After the conclusion of the project in 2018, Chen and Wang have continued their collaboration to explore solar thermal applications for the aerogel material used in STAR. They recently used the aerogel in a device that contained a heat-absorbing material. When placed on a roof on MIT's campus, the heat-absorbing material, which was covered by a layer of the aerogel, reached an amazingly high temperature of 220 degrees Celsius. The outside air temperature, for comparison, was a chilly 0 C. Unlike STAR, this new system doesn't require Fresnel reflectors to direct sunlight to the thermal material.
"Our latest work using the aerogel enables sunlight concentration without focusing optics to harness thermal energy," explains Chen. "If you aren't using focusing optics, you can develop a system that is easier to use and cheaper than traditional receivers."
The aerogel device could potentially be further developed into a system that powers heating and cooling systems in homes.
Solving the storage problem
While CSP receivers like STAR offer some energy storage capabilities, there is a push to develop more robust energy storage systems for renewable technologies. Storing energy for later use when resources aren't supplying a consistent stream of energy — for example, when the sun is covered by clouds, or there is little-to-no wind — will be crucial for the adoption of renewable energy on the grid. To solve this problem, researchers are developing new storage technologies.
Asegun Henry, Robert N. Noyce Career Development Professor, who like Chen has developed CSP technologies, has created a new storage system that has been dubbed "sun in a box." Using two tanks, excess energy can be stored in white-hot molten silicon. When this excess energy is needed, mounted photovoltaic cells can be actuated into place to convert the white-hot light from the silicon back into electricity.
"It's a true battery that can work with any type of energy conversion," adds Henry.
Betar Gallant, ABS Career Development Professor, meanwhile, is exploring ways to improve the energy density of today's electrochemical batteries by designing new storage materials that are more cost-effective and versatile for storing cleanly generated energy. Rather than develop these materials using metals that are extracted through energy-intensive mining, she aims to build batteries using more earth-abundant materials.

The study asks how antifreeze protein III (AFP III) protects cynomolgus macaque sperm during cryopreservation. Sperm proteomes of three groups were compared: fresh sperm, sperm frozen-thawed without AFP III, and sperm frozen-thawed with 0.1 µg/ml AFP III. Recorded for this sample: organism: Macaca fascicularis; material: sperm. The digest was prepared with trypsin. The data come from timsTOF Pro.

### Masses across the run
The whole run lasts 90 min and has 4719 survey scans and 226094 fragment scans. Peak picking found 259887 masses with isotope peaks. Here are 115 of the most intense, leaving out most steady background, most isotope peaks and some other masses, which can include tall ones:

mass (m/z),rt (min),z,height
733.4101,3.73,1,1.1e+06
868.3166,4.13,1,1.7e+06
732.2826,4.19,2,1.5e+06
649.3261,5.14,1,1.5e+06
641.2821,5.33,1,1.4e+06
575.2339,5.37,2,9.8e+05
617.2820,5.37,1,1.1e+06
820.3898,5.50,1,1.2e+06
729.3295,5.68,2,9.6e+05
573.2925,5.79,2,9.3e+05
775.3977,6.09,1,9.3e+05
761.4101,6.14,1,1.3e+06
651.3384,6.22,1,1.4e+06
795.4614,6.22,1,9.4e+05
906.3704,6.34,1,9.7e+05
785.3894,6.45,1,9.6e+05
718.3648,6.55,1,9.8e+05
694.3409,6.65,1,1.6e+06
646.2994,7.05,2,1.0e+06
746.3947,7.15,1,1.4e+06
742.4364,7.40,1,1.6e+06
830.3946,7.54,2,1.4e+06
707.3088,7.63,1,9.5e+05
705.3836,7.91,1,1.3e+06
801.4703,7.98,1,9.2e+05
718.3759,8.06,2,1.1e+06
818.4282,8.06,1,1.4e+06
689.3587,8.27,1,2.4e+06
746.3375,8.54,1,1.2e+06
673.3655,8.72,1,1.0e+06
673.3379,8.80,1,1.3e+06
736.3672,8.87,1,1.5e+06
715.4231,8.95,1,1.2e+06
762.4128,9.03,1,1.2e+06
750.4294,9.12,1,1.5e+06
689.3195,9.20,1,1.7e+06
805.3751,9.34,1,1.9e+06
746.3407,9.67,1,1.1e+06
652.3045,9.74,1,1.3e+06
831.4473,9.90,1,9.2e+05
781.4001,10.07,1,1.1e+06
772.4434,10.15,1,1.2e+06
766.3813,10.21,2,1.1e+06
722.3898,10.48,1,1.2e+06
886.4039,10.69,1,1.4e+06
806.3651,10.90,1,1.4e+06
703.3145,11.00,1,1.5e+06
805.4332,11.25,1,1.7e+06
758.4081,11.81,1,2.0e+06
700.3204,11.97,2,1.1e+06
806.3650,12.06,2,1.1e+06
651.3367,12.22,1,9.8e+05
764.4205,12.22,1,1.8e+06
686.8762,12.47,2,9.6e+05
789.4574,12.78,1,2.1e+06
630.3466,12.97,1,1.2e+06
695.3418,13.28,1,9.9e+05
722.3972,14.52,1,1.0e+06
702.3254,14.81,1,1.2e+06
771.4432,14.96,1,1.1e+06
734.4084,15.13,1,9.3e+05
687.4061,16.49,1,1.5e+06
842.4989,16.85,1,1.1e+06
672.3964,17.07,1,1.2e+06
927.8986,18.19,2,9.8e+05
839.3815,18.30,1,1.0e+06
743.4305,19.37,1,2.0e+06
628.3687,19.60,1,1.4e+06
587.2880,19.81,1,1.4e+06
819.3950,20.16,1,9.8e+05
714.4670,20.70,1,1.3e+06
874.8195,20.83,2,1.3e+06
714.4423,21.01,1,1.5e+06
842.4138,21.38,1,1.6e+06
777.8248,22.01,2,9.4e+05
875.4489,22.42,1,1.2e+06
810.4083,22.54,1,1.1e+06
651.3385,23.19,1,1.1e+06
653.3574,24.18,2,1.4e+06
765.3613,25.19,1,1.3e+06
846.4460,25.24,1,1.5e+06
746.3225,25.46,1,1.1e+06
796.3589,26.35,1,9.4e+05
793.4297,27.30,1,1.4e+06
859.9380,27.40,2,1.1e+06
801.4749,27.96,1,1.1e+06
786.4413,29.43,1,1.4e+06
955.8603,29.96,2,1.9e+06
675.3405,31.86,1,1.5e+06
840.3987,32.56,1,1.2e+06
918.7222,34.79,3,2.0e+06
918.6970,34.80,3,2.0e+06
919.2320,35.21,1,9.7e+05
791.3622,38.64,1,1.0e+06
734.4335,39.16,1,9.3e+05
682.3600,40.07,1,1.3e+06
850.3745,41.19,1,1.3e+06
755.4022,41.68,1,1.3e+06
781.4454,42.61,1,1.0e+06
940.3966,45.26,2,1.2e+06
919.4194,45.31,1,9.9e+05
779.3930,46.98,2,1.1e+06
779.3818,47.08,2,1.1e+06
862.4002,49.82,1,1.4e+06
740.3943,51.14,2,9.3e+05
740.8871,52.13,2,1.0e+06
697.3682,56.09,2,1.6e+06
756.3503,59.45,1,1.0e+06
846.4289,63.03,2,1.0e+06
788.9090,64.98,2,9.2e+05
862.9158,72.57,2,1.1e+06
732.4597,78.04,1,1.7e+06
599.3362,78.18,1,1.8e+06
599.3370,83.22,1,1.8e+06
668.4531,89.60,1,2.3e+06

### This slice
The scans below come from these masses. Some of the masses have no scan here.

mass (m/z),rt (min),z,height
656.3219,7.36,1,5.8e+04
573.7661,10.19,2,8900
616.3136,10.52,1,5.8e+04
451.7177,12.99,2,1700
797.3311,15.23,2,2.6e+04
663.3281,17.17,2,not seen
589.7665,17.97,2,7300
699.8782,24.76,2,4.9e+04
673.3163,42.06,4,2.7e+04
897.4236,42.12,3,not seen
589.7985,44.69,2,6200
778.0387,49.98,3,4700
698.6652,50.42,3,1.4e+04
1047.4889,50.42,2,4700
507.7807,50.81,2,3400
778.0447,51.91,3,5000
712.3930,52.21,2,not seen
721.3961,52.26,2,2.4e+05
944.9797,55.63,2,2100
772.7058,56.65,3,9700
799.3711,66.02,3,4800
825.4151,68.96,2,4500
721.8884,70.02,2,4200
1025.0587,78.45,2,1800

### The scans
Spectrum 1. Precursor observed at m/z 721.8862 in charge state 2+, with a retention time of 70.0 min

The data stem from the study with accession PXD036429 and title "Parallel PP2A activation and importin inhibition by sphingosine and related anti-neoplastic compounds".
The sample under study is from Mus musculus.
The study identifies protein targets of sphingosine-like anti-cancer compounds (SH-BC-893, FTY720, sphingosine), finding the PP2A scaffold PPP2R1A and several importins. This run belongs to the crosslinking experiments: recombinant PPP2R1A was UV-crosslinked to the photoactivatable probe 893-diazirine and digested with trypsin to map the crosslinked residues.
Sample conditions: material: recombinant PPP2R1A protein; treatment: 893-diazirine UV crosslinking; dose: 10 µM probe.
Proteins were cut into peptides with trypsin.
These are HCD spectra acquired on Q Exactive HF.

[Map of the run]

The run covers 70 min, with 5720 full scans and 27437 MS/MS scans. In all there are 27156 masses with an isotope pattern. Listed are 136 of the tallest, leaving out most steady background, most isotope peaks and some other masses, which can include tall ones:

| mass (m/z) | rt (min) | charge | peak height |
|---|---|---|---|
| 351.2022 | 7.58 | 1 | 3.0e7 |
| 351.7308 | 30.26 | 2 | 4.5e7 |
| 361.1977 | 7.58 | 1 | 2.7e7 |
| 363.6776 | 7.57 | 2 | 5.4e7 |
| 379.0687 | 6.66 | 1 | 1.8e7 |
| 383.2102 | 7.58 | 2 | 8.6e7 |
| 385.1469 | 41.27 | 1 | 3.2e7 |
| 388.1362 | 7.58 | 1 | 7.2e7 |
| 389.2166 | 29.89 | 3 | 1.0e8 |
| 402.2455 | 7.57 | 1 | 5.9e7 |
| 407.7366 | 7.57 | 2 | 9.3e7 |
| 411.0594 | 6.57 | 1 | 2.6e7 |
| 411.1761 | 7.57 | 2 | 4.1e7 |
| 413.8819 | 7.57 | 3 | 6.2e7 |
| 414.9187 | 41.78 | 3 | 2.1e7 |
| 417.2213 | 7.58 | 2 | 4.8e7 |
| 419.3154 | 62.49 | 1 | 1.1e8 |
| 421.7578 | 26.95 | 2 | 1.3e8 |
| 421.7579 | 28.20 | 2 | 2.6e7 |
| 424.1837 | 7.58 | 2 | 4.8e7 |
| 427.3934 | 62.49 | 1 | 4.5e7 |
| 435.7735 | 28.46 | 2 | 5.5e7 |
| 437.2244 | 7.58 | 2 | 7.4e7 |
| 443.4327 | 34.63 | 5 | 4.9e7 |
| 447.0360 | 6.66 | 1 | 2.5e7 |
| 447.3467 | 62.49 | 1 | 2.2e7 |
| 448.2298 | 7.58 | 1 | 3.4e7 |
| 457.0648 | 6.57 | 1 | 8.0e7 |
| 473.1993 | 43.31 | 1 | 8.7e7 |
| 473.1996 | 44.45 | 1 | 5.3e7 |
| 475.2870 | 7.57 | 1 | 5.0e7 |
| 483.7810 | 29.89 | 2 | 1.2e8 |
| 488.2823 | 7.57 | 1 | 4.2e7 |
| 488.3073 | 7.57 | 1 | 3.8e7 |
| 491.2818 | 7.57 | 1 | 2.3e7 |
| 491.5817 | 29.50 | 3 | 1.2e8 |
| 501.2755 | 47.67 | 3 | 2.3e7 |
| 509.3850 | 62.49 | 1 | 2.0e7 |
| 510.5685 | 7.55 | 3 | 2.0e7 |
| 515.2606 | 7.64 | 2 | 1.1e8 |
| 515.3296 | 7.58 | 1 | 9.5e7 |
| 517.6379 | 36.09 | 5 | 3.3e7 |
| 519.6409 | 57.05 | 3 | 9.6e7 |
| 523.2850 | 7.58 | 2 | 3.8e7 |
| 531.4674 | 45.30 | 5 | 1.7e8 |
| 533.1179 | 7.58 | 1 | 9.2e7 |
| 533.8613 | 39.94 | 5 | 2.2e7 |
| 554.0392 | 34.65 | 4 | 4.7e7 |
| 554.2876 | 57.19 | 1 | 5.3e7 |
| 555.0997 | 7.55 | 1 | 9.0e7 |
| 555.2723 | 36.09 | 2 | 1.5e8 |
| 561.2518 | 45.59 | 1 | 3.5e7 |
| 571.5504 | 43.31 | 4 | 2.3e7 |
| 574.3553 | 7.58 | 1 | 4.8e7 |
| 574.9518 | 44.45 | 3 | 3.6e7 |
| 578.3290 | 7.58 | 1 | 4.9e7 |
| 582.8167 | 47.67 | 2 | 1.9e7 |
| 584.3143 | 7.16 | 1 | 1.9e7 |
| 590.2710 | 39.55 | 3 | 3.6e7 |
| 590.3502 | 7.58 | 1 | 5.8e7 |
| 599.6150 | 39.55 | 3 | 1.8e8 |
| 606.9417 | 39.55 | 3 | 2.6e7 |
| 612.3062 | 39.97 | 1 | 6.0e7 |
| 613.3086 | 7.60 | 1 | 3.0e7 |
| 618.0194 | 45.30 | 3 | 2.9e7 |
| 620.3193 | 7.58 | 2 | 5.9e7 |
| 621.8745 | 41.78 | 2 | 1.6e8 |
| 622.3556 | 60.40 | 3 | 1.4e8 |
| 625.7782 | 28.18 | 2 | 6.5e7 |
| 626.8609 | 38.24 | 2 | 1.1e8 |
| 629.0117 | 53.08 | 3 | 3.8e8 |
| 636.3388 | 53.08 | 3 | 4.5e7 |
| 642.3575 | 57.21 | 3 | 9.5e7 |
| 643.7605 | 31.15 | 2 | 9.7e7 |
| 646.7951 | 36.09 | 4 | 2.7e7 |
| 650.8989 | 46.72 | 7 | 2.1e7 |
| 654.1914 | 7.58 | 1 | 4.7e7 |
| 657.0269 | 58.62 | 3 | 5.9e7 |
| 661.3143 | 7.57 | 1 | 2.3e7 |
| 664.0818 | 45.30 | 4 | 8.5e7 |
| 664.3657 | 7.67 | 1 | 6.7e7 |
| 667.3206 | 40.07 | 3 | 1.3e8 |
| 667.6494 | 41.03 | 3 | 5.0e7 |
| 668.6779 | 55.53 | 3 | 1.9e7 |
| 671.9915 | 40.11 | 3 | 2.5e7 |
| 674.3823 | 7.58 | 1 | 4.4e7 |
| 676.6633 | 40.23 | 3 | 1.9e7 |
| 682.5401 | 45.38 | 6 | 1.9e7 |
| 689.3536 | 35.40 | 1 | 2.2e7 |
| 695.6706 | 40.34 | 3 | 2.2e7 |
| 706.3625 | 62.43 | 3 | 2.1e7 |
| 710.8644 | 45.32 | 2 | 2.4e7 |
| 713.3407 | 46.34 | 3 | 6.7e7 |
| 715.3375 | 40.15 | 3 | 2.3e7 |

"Ideally, we want to create a battery that can match the irregular supply of solar or wind energy that peak at different times without degrading, as today's batteries do" explains Gallant.
In addition to working on lithium-ion batteries, like Gallant, Yang Shao-Horn, W.M. Keck Professor of Energy, and postdoc Reshma Rao are developing technologies that can directly convert renewable energy to fuels.
"If we want to store energy at scale going beyond lithium ion batteries, we need to use resources that are abundant," Rao explains. In their electrochemical technology, Rao and Shao-Horn utilize one of the most abundant resources — liquid water.
Using an active catalyst and electrodes, water is split into hydrogen and oxygen in a series of chemical reactions. The hydrogen becomes an energy carrier and can be stored for later use in a fuel cell. To convert the energy stored in the hydrogen back into electricity, the reactions are reversed. The only by-product of this reaction is water.
"If we can get and store hydrogen sustainably, we can basically electrify our economy using renewables like wind, wave, or solar," says Rao.
Rao has broken down every fundamental reaction that takes place within this process. In addition to focusing on the electrode-electrolyte interface involved, she is developing next-generation catalysts to drive these reactions.
"This work is at the frontier of the fundamental understanding of active sites catalyzing water splitting for hydrogen-based fuels from solar and wind to decarbonize transport and industry," adds Shao-Horn.
Securing a sustainable future
While shifting from a grid powered primarily by fossil fuels to a grid powered by renewable energy seems like a herculean task, there have been promising developments in the past decade. A report released prior to the UN Global Climate Action Summit in September showed that, thanks to $2.6 trillion of investment, renewable energy conversion has quadrupled since 2010.
In a statement after the release of the report, Inger Andersen, executive director of the UN Environment Program, stressed the correlation between investing in renewable energy and securing a sustainable future for humankind. "It is clear that we need to rapidly step up the pace of the global switch to renewables if we are to meet international climate and development goals," Andersen said.
No single conversion or storage technology will be responsible for the shift from fossil fuels to renewable energy. It will require a tapestry of complementary solutions from researchers both here at MIT and across the globe.